A Photography Themed Gap Year
Have a guess where the most photographed spot in the world is. Go on. Have a think.
The Eiffel Tower? The Taj Mahal? The Statue of Liberty?
Nope. According to Sightsmap’s map of the most photographed places in the world it’s the Guggenheim Museum in New York. This place:
Snapping the Big Apple
Where better, then, to start the ultimate photographic trip round the world than this most iconic city? Photographers have been drawn here for as long as cameras have existed and with good reason. From the obscure corners of the Bronx to Times Square in the heart of Manhattan the scenes of New York have played host to some of the most famous frames in photography. Ever.
While the Vivan Maiers, Diane Arbuses, Bill Cunninghams and Elliott Erwitts of the world had years to explore New York, your gap year might leave you with only a few days or weeks. So, make the most of it. Don’t hold back. Take those shots of the amazing busker on the subway, that incredible sunset from the top of the Empire State Building or that abstract photo of the Guggenheim, and add yours to the photographic tableaux
Iceland is a world of unbelievable beauty – so much so that during my journey along it’s south coast, I had to pinch myself to make sure I hadn’t fallen asleep and begun dreaming about being on the moon. Towering mountains and volcanoes give way to black, jagged lava fields that stretch on to the horizon, via the odd giant blue ice cap or cascading waterfall.
But to present a photo essay made up of these scenes alone would be misleading. Every grand feat of nature I went to visit had 43 other human beings standing between it and me, taking photos, because of course you’d want to take photos – it’s hard to resist catching such otherworldly landscapes on film.
But it made me uneasy, because I didn’t want to take exactly the same photographs as everybody else. So in between trying to capture these natural wonders without all the crowds in the frame, I did exactly the opposite, and included the crowds.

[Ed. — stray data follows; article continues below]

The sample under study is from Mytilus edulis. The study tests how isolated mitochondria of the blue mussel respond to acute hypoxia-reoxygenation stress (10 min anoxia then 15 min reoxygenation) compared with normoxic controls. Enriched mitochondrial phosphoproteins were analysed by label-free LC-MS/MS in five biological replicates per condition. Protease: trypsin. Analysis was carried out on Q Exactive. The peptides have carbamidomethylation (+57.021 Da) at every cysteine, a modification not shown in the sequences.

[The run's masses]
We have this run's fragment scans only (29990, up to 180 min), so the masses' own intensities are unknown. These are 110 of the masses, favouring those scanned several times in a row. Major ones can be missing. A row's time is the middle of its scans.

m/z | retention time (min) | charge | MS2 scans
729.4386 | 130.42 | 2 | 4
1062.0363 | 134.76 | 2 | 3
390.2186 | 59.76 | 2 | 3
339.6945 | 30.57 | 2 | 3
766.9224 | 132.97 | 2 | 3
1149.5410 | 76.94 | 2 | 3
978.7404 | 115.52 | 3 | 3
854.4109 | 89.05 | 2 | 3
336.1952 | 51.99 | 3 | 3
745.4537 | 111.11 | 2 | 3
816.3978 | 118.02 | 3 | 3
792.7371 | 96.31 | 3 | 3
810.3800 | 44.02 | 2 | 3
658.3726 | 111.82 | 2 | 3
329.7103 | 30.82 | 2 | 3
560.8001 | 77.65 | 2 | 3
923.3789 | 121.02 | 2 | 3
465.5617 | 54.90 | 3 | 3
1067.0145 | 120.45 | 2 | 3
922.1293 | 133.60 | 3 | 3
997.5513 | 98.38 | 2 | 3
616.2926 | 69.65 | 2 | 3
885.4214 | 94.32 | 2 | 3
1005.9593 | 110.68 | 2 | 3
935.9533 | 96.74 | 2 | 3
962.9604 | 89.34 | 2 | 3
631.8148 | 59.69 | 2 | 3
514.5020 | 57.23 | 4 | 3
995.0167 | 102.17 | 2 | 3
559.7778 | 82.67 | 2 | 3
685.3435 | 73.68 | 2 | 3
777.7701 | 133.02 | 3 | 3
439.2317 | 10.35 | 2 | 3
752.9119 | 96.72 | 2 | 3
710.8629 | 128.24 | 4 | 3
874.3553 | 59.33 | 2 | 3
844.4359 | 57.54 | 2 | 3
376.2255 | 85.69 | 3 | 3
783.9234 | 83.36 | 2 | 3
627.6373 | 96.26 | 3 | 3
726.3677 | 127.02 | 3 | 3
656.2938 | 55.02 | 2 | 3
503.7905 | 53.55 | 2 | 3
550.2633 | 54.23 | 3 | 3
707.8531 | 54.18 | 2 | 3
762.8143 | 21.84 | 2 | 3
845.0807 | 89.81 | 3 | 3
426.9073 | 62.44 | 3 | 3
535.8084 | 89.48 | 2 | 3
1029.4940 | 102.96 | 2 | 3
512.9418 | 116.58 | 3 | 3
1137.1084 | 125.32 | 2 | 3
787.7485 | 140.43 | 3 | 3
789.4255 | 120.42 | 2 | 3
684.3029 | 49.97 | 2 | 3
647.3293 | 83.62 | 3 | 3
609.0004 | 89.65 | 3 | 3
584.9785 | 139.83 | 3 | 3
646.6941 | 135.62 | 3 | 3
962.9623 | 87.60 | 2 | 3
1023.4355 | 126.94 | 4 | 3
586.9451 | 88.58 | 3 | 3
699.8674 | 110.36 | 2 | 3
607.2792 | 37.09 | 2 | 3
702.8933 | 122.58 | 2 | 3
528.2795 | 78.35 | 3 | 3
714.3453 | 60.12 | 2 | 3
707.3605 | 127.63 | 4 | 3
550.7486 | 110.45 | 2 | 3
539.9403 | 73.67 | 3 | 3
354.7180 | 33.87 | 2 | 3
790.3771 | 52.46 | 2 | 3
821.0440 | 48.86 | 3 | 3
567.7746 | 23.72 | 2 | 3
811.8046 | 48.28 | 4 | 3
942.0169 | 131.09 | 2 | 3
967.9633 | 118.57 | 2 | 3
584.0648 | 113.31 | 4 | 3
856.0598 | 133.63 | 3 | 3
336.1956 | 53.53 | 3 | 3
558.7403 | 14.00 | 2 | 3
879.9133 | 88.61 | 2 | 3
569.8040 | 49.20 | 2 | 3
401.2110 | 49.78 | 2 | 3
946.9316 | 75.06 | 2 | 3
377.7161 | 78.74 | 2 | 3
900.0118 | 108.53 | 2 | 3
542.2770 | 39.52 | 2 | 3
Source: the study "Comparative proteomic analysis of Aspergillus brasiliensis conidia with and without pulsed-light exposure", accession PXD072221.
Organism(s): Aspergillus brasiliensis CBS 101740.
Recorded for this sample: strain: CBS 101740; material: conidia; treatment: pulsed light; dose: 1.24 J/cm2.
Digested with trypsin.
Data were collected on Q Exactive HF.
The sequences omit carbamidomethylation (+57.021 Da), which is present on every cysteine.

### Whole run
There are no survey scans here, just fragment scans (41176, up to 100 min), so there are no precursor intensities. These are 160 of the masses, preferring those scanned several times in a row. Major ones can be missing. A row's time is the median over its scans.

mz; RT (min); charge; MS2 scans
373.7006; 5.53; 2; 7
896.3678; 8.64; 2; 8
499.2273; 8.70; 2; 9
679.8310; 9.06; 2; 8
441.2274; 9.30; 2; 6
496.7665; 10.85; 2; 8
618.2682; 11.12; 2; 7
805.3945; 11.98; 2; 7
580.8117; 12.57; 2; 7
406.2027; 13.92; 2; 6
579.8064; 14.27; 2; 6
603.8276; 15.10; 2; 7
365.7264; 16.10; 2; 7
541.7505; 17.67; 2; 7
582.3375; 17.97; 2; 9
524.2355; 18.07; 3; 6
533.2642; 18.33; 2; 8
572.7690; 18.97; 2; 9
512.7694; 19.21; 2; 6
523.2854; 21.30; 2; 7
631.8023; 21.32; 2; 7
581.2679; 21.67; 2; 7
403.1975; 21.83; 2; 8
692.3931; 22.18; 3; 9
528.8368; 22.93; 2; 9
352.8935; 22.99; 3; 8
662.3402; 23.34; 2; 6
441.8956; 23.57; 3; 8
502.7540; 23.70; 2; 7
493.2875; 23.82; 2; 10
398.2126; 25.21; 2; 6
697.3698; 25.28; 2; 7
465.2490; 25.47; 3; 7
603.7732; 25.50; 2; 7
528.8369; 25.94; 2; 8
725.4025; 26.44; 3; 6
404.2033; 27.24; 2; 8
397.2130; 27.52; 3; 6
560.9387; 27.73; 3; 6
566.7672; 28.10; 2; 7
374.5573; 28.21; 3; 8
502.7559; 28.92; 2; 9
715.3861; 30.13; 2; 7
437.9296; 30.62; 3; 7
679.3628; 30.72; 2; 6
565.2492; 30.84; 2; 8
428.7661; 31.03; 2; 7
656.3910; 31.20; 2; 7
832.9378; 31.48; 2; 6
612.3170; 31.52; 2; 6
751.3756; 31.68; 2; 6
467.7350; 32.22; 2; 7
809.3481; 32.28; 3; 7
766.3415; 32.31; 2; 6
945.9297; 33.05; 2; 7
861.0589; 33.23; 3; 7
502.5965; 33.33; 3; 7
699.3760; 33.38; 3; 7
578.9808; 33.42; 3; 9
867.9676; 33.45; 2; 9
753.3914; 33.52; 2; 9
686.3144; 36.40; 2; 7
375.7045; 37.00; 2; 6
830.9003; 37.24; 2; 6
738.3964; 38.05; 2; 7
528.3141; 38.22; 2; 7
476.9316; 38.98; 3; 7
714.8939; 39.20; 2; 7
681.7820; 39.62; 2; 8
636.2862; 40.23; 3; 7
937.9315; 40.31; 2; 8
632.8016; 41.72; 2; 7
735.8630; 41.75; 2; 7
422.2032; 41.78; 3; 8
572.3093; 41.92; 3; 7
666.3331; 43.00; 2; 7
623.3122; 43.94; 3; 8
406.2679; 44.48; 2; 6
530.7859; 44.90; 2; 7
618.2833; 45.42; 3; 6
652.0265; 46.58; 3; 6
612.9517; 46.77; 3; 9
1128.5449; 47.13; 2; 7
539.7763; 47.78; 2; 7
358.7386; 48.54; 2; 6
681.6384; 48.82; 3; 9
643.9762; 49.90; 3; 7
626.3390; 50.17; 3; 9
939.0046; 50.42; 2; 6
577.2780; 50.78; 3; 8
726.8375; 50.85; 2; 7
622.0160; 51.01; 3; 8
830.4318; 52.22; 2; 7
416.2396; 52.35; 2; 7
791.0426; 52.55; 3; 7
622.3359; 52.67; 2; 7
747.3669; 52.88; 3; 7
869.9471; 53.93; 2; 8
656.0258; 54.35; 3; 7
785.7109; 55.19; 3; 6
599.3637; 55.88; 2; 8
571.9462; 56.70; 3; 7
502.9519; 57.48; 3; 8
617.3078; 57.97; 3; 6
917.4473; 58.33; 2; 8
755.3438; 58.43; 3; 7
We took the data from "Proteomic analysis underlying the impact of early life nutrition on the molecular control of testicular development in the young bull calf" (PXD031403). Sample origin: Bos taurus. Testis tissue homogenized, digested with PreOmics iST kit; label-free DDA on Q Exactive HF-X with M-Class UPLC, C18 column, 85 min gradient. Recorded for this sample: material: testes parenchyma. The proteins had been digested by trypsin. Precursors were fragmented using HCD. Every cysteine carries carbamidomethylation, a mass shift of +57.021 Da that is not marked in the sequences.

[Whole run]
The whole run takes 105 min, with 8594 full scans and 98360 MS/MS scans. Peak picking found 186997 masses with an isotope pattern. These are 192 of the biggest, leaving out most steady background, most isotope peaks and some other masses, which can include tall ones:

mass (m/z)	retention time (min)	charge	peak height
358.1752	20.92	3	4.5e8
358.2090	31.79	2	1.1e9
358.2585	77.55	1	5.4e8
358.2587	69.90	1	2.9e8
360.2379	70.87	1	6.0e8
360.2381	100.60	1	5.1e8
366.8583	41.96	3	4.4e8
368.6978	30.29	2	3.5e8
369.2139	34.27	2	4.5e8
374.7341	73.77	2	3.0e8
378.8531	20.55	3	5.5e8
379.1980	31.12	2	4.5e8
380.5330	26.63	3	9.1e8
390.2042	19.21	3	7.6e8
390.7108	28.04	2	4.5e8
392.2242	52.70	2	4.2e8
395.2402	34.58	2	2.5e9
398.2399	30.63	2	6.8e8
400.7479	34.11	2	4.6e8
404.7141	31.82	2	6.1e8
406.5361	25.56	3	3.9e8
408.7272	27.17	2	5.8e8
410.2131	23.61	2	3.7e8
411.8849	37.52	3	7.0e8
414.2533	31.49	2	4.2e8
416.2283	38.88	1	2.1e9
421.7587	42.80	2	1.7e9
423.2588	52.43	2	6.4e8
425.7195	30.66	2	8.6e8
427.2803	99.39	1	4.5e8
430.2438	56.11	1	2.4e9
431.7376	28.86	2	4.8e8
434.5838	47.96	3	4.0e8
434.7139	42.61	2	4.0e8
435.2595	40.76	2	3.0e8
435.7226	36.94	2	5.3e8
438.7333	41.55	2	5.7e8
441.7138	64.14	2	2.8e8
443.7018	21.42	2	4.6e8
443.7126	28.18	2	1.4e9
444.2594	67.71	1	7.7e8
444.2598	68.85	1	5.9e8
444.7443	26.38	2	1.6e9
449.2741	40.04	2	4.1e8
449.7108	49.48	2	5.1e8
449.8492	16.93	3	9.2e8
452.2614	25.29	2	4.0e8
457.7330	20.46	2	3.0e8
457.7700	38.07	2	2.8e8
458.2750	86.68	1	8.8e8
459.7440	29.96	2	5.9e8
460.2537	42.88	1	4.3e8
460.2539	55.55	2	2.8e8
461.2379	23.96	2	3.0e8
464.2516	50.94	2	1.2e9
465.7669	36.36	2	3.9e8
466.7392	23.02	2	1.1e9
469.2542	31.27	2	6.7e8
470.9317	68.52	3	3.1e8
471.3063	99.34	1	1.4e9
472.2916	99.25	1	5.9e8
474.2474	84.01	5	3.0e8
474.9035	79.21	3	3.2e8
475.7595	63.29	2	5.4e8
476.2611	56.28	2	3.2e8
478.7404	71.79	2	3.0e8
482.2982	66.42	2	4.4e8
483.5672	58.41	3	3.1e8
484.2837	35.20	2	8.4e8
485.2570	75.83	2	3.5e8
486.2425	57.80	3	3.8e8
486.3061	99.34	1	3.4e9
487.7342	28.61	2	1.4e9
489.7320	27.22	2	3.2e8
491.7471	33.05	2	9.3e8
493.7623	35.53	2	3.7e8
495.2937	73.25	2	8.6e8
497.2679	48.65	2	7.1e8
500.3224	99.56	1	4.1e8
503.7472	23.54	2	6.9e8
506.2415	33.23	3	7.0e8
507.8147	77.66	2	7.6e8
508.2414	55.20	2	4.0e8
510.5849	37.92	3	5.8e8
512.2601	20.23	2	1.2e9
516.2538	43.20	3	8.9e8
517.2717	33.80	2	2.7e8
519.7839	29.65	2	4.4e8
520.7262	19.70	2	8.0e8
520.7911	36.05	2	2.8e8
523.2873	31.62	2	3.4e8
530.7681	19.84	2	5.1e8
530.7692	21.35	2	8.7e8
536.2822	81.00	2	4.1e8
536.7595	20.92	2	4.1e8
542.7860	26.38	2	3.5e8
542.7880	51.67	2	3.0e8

Because this is how I saw Iceland – not just with my own eyes but through a lens, along with several thousand people also viewing it through a lens.
Experience Iceland’s Wonders
Our Land of
Life is as tough as we think. If someone life means that he need to survive in this world, in the term of survival then he needs something to eat, shelter to protect him from cruel climates and somebody to lean on when he feels tired. In case to complete all of those basic needs people tend to earn money, how he can earn money? They can run their own business or have somebody to work for who will pay him some money to cover his bills. Most people trapped in the second choice, they have to work in harsh working time.
It is easy to find this kind of people lurking around with their fancy suit and empty eyes. Why they were in fancy suit but emptiness in their eyes? It is because they have to work hour to hour, completely boring life but they have to do it otherwise they shall perish. Sounds horrible right? In fact human as their power of free will, can do whatever they like. Everything just beautiful when comes in balance. Human needs time to work which is mean gathering for foods but human also needs time to relax, to relieve the stress.